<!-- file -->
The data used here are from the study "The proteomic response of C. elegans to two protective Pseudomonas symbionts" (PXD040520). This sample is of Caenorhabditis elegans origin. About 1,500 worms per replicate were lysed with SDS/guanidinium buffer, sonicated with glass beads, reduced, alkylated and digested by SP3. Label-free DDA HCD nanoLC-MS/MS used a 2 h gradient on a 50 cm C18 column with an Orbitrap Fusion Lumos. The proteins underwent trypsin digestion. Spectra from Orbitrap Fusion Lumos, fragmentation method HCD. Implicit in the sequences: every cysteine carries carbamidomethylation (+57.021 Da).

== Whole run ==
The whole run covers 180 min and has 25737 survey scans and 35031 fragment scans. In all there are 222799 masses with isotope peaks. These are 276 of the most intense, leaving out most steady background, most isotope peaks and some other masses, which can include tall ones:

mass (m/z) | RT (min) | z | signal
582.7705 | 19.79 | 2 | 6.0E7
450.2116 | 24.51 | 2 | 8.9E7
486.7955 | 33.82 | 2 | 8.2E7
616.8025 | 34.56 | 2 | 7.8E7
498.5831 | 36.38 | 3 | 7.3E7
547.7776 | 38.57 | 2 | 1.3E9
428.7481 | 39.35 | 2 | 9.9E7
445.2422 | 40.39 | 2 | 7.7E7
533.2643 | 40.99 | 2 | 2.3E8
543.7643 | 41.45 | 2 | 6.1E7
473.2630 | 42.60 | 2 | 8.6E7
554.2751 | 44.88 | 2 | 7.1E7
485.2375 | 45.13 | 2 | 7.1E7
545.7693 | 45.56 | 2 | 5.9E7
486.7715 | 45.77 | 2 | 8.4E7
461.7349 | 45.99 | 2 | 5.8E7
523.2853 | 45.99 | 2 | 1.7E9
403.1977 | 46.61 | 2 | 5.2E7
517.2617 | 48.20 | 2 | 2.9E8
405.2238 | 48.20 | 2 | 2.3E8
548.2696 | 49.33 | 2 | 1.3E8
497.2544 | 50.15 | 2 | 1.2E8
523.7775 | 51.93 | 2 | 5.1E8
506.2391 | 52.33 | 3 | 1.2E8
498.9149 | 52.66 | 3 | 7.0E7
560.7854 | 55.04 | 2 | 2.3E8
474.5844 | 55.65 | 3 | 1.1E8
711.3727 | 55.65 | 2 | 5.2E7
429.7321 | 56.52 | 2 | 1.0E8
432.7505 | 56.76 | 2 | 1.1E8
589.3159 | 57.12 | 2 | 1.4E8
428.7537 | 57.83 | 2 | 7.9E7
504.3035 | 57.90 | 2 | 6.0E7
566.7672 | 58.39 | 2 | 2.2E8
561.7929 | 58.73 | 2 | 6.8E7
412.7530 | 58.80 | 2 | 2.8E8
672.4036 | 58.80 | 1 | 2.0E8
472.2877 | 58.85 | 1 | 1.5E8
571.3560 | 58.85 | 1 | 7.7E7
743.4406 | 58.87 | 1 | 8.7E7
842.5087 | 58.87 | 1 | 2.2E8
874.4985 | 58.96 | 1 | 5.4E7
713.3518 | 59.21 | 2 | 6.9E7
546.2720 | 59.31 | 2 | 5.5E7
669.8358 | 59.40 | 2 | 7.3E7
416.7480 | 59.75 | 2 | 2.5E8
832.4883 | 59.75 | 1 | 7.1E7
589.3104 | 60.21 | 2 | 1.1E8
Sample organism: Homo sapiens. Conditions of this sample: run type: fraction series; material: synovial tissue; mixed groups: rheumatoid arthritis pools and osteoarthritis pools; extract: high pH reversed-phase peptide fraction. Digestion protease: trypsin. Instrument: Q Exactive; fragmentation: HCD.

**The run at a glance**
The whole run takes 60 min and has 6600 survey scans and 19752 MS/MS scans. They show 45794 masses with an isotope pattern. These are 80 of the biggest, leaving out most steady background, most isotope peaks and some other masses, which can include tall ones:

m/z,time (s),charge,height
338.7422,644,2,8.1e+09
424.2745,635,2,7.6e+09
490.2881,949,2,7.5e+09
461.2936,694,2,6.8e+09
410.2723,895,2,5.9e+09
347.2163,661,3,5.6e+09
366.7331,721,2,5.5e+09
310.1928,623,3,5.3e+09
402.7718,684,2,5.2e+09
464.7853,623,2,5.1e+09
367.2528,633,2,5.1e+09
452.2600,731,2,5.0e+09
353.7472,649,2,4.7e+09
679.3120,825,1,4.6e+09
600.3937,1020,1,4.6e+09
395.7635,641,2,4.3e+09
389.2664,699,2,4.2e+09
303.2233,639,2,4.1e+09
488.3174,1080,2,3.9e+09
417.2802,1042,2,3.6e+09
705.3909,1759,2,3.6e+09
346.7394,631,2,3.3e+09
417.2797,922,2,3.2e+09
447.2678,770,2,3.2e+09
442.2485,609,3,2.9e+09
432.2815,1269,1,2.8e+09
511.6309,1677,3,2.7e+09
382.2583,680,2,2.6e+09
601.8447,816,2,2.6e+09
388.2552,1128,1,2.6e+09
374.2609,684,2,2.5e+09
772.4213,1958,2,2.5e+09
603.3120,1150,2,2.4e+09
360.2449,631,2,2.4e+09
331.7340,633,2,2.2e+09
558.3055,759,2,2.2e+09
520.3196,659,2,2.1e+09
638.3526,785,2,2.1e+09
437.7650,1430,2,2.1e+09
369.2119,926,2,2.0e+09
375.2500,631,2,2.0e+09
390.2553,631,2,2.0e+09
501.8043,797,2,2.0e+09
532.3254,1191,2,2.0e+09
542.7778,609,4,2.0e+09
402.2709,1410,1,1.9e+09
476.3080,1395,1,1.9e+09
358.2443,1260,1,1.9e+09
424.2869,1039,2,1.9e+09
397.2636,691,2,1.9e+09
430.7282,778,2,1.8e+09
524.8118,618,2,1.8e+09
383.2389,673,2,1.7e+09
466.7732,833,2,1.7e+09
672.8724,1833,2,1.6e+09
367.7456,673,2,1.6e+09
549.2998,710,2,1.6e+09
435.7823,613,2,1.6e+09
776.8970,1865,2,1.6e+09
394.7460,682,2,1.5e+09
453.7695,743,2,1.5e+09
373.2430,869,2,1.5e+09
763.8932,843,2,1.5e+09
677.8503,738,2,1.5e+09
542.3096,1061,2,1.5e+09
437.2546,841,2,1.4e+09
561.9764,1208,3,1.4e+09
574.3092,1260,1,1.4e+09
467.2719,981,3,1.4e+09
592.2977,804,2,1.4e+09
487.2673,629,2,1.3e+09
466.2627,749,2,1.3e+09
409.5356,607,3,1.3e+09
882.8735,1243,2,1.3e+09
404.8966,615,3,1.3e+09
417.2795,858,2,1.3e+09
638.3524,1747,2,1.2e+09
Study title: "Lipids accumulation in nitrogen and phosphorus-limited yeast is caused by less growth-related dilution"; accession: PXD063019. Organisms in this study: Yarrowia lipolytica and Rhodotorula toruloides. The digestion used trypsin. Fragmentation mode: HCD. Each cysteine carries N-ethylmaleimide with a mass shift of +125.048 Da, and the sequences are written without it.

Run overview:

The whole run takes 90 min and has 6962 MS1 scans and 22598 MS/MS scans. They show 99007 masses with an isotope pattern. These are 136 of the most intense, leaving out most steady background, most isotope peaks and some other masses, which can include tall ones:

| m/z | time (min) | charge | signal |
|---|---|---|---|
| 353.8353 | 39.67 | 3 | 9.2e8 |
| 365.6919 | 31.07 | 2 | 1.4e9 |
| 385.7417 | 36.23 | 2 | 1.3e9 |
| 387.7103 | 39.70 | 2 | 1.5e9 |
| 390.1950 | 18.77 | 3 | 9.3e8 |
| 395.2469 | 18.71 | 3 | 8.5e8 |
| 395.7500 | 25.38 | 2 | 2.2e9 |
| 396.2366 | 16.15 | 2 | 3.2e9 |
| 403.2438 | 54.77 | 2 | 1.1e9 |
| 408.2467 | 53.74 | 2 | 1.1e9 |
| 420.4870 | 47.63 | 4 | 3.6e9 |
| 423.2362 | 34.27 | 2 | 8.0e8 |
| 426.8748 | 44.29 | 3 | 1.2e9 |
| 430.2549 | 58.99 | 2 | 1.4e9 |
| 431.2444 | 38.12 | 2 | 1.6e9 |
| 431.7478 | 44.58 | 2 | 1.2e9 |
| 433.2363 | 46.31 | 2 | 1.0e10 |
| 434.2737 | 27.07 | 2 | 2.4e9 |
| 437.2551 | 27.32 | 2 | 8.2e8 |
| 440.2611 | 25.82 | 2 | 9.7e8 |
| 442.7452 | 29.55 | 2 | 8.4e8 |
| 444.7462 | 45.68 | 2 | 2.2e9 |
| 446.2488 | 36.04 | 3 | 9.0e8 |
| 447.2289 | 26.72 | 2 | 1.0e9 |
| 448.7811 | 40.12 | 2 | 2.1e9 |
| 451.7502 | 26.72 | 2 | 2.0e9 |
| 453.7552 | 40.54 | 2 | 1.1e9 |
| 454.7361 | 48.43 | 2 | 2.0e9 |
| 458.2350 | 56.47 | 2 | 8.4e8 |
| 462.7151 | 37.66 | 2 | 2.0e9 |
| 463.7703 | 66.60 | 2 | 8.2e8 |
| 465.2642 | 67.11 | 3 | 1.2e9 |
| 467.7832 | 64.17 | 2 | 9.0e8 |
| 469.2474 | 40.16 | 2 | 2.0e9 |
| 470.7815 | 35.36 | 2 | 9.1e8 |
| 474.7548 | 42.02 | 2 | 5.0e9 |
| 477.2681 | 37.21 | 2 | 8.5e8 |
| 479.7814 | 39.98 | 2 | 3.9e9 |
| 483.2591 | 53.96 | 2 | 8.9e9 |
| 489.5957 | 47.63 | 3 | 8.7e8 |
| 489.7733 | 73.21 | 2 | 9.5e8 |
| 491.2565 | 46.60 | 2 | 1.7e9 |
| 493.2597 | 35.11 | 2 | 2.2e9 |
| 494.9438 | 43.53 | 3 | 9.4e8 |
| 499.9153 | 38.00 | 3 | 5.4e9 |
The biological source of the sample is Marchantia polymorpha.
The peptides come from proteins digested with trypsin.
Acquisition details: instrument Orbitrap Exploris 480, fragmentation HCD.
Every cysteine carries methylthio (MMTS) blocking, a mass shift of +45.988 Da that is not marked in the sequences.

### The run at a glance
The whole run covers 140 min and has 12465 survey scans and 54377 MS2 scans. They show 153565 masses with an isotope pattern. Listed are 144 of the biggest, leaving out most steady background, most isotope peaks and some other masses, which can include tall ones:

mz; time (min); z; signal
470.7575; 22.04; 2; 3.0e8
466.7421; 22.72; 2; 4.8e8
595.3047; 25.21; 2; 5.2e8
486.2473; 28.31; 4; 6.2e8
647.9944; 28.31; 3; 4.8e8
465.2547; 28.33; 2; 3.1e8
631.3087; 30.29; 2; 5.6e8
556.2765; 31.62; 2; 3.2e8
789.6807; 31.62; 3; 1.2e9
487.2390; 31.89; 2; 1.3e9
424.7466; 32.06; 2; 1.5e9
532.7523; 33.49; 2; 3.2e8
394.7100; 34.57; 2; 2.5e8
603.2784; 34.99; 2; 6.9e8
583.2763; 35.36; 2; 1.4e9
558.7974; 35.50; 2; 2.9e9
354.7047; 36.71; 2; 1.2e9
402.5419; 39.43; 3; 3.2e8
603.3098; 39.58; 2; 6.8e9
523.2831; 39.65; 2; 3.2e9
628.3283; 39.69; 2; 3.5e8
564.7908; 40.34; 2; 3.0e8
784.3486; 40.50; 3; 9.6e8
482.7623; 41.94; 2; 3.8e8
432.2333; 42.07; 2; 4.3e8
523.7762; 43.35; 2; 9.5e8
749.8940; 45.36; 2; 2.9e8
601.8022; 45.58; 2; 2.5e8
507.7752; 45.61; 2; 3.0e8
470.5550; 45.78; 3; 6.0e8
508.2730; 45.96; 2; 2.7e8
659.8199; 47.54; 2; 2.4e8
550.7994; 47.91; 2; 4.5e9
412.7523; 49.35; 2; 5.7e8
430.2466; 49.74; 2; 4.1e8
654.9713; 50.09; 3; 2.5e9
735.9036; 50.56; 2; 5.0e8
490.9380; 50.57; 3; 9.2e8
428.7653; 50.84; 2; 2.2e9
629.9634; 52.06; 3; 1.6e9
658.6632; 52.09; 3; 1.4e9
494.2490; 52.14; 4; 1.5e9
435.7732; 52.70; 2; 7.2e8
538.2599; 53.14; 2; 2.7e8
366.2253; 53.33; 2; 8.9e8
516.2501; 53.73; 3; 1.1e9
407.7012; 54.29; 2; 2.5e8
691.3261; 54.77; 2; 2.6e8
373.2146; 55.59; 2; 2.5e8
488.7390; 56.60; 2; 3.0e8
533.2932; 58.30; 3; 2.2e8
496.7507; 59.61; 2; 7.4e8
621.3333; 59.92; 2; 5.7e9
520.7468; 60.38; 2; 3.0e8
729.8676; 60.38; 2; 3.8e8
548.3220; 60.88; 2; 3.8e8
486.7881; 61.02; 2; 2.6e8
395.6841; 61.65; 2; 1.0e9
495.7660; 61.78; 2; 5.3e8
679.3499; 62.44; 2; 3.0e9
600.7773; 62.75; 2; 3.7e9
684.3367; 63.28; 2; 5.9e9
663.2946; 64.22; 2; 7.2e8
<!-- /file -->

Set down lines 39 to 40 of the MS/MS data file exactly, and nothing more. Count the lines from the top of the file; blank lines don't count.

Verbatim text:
561.7929 | 58.73 | 2 | 6.8E7
412.7530 | 58.80 | 2 | 2.8E8